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Know what your customer brings in

Make confident, well-informed decisions about new accounts or investments, even in opaque and emerging markets.


​Financial institutions and others may be required to "know your customer" (KYC) before servicing new customers and periodically after opening accounts. These laws are designed to assist the U.S. Government to fight corruption, money laundering and terrorism. Many other nations in Europe and Canada and Australia have similar laws.


Most due diligence subjects can be screened through a standard inquiry that verifies their identity, checks criminal and financial histories, and identifies their source of funds. But prospective or existing customers who fall into certain high risk categories, or who reside or work in high-risk countries, must be subjected to a deeper investigation— enhanced due diligence—that scrutinizes more rigorously their identities, funding, work, criminal histories, reputations, and organizations they control or influence.


Enhanced due diligence is not only for financial institutions, though. Businesses should perform the same type of scrutiny when evaluating large investments or loans, or if considering a joint venture, acquisition or merger.


We offer cost-effective enhanced due diligence services with turnaround times that allow you to quickly evaluate potential investments and meet regulatory requirements.

Case study: International Bank's Out-of-Compliance KYC Program Remedied​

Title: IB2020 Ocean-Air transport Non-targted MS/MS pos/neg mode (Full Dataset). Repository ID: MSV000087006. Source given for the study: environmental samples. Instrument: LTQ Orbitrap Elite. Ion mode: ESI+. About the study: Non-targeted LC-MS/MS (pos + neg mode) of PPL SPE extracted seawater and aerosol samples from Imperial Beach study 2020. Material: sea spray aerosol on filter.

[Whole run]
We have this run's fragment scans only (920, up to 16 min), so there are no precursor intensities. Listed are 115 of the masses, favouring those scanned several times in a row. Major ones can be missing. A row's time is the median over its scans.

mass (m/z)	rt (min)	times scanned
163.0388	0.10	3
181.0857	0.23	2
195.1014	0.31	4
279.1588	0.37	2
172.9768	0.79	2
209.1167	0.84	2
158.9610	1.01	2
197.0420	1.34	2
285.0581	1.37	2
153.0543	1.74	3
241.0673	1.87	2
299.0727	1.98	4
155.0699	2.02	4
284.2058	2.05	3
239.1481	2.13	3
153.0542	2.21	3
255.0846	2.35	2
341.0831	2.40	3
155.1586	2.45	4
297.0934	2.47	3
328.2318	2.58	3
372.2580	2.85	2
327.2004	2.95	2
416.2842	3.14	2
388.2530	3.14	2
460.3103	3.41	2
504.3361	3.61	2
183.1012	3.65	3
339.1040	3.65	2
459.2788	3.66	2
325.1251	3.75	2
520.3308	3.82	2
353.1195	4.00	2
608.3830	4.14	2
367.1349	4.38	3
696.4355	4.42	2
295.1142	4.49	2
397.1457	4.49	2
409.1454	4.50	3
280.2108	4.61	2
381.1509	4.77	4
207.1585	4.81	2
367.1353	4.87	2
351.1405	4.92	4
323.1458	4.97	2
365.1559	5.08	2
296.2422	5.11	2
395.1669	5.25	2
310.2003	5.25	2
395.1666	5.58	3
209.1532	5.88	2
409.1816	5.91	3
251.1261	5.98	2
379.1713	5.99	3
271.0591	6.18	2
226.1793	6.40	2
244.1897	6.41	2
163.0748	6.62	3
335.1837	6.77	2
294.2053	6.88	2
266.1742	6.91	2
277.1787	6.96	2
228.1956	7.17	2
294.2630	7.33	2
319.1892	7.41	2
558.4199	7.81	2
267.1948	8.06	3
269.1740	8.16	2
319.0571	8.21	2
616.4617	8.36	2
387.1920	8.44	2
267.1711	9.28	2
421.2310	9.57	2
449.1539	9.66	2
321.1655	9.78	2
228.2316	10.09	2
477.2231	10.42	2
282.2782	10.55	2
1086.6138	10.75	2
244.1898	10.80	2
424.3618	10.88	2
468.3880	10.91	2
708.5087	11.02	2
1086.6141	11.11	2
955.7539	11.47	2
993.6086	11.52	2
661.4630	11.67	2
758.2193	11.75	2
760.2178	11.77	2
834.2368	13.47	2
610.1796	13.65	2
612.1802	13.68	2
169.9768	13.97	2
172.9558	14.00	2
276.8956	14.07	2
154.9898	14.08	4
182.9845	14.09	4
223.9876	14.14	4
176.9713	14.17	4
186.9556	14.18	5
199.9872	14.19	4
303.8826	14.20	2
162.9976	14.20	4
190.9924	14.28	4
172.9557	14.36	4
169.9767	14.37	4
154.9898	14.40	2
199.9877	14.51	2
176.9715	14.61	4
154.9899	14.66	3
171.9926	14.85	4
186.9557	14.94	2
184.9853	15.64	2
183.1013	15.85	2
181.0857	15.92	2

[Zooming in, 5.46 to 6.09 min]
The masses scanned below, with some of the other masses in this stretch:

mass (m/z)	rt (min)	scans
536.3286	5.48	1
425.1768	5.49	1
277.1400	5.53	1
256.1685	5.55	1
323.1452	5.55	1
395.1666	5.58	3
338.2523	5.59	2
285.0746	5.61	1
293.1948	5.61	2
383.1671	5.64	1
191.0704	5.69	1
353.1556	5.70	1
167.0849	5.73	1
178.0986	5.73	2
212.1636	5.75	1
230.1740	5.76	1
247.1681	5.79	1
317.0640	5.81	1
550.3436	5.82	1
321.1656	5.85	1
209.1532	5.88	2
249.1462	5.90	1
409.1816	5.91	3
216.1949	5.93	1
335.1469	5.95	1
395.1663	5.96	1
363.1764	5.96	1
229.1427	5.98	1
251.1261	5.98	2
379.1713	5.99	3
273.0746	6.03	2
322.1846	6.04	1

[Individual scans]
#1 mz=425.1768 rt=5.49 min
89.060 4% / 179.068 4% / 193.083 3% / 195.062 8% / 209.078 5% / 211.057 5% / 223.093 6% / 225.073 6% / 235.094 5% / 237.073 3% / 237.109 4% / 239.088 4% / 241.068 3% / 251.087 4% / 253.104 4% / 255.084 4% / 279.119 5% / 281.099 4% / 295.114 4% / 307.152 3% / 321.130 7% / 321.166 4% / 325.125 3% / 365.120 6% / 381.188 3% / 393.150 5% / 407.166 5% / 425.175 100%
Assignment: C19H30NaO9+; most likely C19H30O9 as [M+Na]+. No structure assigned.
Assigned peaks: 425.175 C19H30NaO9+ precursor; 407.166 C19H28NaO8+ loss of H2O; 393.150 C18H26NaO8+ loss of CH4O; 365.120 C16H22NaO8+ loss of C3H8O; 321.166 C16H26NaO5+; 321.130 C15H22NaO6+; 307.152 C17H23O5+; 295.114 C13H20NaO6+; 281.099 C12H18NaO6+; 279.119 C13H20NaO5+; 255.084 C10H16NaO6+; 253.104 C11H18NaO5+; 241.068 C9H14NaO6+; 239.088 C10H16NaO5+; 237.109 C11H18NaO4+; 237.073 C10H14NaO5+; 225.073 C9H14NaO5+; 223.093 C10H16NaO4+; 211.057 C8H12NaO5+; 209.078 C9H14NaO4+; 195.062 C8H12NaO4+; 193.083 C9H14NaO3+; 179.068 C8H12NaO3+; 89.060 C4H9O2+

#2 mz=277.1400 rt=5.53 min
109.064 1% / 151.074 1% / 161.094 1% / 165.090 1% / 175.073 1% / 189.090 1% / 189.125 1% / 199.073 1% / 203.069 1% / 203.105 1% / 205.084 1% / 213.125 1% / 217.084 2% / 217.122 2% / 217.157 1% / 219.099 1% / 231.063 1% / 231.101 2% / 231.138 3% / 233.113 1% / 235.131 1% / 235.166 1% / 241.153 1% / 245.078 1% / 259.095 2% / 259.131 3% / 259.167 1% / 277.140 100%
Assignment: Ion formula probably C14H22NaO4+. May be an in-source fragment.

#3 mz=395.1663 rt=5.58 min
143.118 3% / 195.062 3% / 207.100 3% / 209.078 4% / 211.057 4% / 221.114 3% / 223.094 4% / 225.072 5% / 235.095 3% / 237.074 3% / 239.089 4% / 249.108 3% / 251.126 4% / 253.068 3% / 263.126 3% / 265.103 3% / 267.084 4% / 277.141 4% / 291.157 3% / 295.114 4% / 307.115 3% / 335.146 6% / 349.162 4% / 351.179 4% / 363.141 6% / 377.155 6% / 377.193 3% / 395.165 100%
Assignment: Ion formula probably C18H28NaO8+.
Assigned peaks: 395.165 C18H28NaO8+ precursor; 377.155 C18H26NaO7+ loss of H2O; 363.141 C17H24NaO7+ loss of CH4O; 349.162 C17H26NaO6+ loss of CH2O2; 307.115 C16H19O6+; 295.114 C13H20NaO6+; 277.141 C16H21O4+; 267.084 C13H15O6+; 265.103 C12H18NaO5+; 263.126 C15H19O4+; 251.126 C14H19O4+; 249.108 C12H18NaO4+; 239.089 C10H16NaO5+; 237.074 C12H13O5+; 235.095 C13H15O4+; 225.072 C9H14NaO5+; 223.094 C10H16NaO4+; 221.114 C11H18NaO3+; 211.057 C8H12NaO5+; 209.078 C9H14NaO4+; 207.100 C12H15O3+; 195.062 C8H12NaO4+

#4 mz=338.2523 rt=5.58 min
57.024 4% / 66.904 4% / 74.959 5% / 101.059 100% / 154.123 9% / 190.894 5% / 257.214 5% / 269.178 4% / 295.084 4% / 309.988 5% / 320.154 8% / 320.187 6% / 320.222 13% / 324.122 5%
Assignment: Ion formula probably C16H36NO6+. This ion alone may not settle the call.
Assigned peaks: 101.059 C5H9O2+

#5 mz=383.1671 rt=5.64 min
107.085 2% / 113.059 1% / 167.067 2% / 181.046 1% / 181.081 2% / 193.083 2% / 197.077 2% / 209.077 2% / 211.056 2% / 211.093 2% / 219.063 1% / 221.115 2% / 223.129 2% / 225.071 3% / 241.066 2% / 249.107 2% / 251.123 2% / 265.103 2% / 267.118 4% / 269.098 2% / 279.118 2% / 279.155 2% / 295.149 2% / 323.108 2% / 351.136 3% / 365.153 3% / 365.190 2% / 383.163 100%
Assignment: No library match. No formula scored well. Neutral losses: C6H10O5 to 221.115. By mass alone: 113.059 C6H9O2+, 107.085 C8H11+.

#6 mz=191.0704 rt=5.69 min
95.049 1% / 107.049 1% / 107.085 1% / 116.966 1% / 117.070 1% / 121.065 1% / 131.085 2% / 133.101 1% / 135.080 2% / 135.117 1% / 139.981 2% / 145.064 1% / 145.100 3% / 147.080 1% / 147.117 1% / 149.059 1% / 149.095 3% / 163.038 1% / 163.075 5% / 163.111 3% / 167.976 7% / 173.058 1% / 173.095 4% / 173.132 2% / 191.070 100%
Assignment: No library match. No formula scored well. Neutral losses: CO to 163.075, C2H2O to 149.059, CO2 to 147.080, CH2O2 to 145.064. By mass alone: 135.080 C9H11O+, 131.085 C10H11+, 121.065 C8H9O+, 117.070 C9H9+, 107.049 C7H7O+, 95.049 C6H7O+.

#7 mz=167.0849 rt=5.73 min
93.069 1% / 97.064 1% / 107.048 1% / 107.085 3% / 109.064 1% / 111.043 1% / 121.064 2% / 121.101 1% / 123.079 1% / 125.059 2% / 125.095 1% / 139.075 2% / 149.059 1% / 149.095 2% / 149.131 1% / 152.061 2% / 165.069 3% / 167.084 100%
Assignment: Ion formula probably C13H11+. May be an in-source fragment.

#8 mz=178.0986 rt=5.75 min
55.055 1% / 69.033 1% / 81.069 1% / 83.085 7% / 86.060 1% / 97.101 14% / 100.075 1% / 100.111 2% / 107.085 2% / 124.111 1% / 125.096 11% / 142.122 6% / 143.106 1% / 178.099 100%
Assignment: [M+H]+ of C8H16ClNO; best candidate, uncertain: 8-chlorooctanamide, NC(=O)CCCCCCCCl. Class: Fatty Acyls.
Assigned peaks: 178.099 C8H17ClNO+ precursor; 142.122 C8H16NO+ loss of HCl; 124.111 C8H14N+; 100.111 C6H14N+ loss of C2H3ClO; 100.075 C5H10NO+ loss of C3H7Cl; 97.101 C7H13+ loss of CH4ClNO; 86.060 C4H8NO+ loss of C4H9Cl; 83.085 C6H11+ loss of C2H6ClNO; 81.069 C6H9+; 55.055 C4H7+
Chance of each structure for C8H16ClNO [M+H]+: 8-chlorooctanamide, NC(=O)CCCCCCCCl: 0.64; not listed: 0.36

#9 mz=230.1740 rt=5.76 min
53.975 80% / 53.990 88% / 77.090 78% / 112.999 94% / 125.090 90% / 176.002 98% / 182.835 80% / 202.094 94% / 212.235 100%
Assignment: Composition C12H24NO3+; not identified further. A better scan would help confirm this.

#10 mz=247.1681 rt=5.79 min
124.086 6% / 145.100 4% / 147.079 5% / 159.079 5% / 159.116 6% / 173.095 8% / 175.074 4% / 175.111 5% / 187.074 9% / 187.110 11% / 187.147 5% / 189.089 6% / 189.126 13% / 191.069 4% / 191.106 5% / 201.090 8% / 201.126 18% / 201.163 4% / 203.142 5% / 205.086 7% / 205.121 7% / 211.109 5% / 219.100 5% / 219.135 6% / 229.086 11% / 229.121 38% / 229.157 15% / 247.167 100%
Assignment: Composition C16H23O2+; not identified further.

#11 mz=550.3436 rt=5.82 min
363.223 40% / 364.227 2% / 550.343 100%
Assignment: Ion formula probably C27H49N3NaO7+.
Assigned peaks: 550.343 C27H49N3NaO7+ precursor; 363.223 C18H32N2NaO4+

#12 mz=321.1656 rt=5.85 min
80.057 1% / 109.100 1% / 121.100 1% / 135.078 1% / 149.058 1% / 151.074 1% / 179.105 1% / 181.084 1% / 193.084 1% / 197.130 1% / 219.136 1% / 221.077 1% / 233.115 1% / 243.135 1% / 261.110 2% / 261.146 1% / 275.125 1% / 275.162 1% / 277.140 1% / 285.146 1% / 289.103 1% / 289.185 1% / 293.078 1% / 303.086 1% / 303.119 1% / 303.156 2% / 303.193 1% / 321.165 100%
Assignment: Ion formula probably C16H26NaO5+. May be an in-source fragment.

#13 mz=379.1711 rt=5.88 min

Federal regulators issued a cease-and-desist order againt a major international bank for failing a periodic regulatory audit that discovered many inadequately performed KYC checks in the bank's private banking portfolio of over 3,000 accounts. The bank was given 90 days to remedy their files or pay a $90 million fine. Because of time constraints, Inquesta teamed with one other subcontractor and with a Big Four firm to revamp the bank's KYC program with compliant procedures and a new methodology, and performed new due diligence audits on the entire portfolio in less than three months. The audit uncovered foreign politicians of ill repute, organized crime figures, and others who should have been detected (and denied) during the account opening process. On the team's findings and recommendations, the bank closed hundreds of troublesome and high risk accounts. As a result of the remedies applied to the private banking portfolio, the bank passed the regulator's second audit and the court order was rescinded.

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